What this Instagram hoax reveals about Big Tech and our privacy
by Jackie A
2 months ago
That it's the silly season and we signed away our privacy by pressing "Agree" a long ago?
Ok Ms. Sass - how to kill a newsletter in one line or what. Yes, it's the dead end of August and yes people on their sun loungers downing bucket loads of iced rosé are really gullible. Just play the game and ask me what this story is about.
Tell me - what is this story all about?
Well, earlier last week someone posted a typo-ridden, fear-mongering warning about an alleged change in Instagram's privacy terms that - guess what? - would allow the company to use your pictures and messages in any way it wanted. “Everything you’ve ever posted becomes public from today,” it cautioned. Loads of indignant celebrities and people who should know better took umbrage and reposted it.
Our 14 year old, guardian of all things Instagram/Snap in our house, immediately called it out as a fake. So who were the suckers?
SO many celebs with millions of followers - Usher, Pink, Marc Jacobs, Martha Stewart, Julianne Moore, Julia Roberts (surprising), Beyoncé’s mom, One Direction's Niall Horan (not surprising) and even the US Secretary of Energy Rick Perry (he's from Texas and is only in control of US nuclear weapons, lol). Smug Twitter trolls blamed credulous baby boomers. Probably rightly. Former West Wing actor Rob Lowe was duly roasted by his more internet-literate sons for re-posting it.
Disappointing that Roberts wasn't more street-wise - I mean those varying font sizes scream "weird ransom note". And what the heck is the "Rome Statute" anyway?
A treaty that founded the International Criminal Court which presides over genocidal Ugandan army commanders and the like—it couldn't give a fig about your jumping-in-the-air boomerangs, though many would deem this behaviour worthy of being tried in the Hague. FYI have a live-stream look inside the ICC courts here. And those law codes are gobbledegook. Law “UCC 1-308- 1 1 308-103” does not exist, although the UCC stands for the Uniform Commercial Code, which governs sales contracts and commercial transactions.
Happily it provided the opportunity for much mirth on what is becoming a narcissistic, capitalist platform that ruins your mental health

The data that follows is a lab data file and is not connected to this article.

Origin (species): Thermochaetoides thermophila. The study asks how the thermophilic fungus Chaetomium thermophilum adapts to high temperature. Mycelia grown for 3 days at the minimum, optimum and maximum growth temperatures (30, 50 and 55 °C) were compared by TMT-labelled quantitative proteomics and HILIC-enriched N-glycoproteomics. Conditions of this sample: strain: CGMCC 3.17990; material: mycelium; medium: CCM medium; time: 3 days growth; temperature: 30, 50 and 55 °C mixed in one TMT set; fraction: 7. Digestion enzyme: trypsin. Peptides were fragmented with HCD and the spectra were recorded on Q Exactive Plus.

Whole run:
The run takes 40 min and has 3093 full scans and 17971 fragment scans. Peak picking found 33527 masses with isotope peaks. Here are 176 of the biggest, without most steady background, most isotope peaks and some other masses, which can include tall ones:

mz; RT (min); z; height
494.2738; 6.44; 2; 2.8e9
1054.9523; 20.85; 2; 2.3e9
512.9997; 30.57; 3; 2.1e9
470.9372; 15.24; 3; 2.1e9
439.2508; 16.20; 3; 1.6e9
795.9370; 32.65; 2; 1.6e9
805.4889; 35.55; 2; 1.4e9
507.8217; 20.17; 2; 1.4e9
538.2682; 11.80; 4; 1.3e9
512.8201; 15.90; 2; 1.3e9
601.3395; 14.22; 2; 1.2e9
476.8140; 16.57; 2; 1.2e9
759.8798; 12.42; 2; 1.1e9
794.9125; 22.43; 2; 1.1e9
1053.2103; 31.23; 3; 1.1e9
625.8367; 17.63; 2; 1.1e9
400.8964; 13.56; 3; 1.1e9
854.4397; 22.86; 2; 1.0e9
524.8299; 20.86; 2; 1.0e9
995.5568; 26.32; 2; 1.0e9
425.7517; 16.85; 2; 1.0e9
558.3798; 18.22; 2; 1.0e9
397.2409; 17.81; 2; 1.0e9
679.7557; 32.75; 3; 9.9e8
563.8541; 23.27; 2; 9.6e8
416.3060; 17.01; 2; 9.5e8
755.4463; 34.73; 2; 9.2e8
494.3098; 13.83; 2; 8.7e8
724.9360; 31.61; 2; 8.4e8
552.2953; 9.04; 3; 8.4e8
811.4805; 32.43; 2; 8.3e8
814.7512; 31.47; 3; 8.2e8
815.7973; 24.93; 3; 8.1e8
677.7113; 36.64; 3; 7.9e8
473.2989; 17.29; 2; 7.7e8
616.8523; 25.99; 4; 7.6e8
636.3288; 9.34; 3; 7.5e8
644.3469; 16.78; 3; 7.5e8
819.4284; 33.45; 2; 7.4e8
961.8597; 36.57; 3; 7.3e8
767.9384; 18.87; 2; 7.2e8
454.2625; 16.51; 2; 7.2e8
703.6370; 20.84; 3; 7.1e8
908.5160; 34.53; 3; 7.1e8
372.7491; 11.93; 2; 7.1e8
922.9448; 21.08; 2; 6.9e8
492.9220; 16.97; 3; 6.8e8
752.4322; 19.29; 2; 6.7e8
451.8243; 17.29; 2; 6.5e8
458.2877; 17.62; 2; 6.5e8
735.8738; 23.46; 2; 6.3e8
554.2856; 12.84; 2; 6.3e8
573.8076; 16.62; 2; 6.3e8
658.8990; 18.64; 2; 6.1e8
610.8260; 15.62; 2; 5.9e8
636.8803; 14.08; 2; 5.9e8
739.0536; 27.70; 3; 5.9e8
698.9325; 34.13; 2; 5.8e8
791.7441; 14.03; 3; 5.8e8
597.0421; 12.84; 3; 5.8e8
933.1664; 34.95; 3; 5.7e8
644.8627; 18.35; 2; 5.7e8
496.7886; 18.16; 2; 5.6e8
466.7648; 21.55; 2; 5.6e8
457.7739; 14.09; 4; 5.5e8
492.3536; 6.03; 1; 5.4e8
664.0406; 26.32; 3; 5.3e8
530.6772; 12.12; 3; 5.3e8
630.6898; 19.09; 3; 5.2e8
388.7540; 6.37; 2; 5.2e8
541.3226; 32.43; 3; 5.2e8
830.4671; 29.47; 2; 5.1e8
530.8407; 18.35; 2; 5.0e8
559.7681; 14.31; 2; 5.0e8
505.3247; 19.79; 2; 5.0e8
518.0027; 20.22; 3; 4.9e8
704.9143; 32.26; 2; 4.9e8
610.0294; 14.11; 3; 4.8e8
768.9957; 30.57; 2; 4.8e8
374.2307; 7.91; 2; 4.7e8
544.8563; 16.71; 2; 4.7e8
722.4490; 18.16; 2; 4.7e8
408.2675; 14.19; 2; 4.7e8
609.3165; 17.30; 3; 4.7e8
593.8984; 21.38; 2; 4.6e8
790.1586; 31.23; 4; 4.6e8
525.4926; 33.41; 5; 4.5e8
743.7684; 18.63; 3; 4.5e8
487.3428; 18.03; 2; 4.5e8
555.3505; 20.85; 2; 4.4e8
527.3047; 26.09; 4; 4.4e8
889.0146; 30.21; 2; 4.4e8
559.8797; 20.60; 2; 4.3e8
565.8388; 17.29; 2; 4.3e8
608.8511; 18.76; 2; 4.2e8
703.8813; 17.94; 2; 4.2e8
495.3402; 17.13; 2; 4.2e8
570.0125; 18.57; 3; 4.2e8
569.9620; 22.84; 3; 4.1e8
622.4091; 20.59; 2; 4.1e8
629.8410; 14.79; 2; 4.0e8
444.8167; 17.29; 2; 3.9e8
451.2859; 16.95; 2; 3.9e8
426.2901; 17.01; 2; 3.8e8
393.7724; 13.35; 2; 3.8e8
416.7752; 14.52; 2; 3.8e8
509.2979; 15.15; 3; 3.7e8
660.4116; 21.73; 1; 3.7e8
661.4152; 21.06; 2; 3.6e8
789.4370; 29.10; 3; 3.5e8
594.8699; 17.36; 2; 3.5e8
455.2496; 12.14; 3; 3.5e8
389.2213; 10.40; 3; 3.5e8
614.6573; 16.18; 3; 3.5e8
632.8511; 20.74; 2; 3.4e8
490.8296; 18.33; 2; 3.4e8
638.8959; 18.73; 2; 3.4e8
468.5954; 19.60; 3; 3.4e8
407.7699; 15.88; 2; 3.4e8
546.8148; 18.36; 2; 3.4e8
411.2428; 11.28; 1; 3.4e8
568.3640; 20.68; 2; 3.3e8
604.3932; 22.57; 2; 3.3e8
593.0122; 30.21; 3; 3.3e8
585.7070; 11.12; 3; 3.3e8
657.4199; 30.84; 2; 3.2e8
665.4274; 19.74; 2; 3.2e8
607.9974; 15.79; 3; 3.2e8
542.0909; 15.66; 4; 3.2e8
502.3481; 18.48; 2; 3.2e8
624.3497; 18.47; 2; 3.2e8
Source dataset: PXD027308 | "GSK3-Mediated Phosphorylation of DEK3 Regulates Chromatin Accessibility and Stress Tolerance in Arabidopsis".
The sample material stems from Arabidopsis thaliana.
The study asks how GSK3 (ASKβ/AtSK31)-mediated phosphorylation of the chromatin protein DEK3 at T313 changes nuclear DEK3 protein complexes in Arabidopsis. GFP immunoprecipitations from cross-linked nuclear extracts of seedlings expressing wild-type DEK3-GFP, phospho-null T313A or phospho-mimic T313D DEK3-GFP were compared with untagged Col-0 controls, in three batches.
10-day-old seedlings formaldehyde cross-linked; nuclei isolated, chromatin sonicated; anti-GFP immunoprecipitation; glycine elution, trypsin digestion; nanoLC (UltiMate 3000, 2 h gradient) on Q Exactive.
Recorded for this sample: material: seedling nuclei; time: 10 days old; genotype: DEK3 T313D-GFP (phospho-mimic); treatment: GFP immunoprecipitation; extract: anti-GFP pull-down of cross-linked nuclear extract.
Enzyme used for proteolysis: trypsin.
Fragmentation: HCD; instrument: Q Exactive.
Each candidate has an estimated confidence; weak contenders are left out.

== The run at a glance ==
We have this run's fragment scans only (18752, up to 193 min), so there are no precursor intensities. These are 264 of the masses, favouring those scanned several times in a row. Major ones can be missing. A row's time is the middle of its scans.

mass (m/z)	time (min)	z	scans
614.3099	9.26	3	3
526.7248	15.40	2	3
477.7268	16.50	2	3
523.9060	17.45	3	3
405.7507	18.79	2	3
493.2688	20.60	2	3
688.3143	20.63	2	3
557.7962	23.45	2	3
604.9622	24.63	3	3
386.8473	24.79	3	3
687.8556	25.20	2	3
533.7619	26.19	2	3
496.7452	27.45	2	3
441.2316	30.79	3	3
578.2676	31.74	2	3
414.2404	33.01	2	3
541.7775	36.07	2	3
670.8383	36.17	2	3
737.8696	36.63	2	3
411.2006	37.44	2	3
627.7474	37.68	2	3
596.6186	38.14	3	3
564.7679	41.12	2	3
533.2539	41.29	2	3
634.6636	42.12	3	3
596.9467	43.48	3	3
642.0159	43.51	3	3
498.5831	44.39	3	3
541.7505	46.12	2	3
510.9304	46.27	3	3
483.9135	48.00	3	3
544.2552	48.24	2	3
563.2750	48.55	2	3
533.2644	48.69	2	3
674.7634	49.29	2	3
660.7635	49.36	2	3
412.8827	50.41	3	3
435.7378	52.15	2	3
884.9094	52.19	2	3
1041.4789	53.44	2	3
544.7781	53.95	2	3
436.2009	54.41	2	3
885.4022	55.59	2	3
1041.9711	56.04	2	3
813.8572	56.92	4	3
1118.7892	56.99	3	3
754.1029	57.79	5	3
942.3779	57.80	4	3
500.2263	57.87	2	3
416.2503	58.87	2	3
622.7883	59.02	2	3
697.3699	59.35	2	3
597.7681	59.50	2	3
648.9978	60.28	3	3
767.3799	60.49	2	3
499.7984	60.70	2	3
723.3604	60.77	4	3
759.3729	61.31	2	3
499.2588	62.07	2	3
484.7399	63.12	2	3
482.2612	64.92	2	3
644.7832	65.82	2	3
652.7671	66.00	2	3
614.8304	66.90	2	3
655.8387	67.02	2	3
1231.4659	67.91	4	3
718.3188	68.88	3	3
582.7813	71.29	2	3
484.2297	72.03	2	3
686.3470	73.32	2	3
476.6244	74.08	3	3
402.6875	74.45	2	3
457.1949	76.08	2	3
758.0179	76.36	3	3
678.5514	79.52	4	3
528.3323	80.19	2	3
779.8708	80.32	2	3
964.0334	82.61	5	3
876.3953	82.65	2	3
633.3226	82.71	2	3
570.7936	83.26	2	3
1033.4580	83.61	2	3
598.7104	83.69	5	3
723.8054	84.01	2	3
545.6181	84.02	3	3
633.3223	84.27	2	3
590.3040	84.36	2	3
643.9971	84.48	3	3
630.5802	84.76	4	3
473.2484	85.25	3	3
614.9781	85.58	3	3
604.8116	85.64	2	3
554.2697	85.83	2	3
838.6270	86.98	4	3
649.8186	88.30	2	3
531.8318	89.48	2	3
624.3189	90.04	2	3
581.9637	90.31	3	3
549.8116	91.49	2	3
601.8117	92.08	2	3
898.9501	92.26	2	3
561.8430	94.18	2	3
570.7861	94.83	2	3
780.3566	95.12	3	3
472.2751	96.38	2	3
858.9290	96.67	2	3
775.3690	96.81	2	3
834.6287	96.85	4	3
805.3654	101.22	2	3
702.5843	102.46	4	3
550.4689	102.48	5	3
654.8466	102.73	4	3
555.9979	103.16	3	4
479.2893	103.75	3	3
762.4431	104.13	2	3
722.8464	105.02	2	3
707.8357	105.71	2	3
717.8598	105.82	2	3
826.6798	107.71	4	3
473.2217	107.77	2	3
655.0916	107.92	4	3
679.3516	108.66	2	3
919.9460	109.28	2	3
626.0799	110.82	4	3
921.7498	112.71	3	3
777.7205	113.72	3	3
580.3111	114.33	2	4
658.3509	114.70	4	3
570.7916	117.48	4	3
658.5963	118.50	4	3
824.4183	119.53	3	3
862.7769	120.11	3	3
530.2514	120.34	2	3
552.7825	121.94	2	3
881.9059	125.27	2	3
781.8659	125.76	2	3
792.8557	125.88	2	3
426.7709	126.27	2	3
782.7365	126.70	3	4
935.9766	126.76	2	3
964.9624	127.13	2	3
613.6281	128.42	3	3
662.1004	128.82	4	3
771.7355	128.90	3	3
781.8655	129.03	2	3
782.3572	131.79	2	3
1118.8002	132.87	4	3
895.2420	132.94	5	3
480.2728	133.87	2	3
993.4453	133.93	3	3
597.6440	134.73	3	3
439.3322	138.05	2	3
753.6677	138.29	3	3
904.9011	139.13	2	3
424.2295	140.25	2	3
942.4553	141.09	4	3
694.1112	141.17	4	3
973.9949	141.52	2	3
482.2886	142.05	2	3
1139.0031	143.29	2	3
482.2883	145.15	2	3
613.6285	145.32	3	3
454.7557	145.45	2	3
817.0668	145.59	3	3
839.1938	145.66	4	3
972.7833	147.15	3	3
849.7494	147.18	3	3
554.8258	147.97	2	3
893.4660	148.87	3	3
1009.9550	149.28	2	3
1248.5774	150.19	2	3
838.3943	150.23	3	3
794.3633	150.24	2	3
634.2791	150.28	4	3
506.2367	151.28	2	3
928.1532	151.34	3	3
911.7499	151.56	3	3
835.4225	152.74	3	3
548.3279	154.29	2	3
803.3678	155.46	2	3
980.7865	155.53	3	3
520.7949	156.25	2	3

Indeed. Our favourite riposte was by Laura Brown, witty InStyle editor-in-chief and "unnatural blond" who wrote her own missive: "Don't forget tomorrow starts the new Instagram rule where they can use your photos to ensure you never find a mate, or form any meaningful friendships. Instagram will achieve this by deleting your most liked posts.." etc. Second fave was @hanukhanuk , whoever she is, who wrote: "Dear Instagram, you may share my photos if you find me a husband or send me cases of vodka with a bartender (with option of being my husband). Oh, and verify my account because there’s not many “Hanuk” out there." Funny women. World needs more of them.
So what did the geeks of Instagram say?
I mean. The whole hoax just proves how little we trust Big Tech and platforms like Instagram
Yep, forget your holiday gurning pics and goofy videos, what Facebook/Instagram is really doing is scraping every piece of data they can from your app - from your Bluetooth signal strength and device battery level to your movements within the app itself. It collects it all and then sells that on so ads are tailored to appeal specifically to you. Or not. Let's also not forget the platform is awash with fake bot-generated followers (buy 5,000 for only £29.99) and whole accounts that are bought and an army of people wanting to "organically manage and grow" your account. (FYI at Soda Says we don't buy followers. We sometimes buy each other oat milk lattes, but that's it).
Wasn't there an even better Instagram story out there this week?
The hoax story had competition from Nashville-based influencer Tiffany Mitchell who appeared to take dodgy Instagram posts to a new low. Mitchell posted a curiously beautiful picture of her motorcycle accident that may or may not have been an ad for an artfully positioned bottle of Smartwater. JEE. SUS.
Here, you decide.
This isn’t the first time Instagram has had to deal with hoaxes related to copyright infringement and user privacy. In 2012 and 2016, a nearly identical memo was making the rounds on Facebook, which owns Instagram. Watch out for another circa 2022 so you won't get fooled again.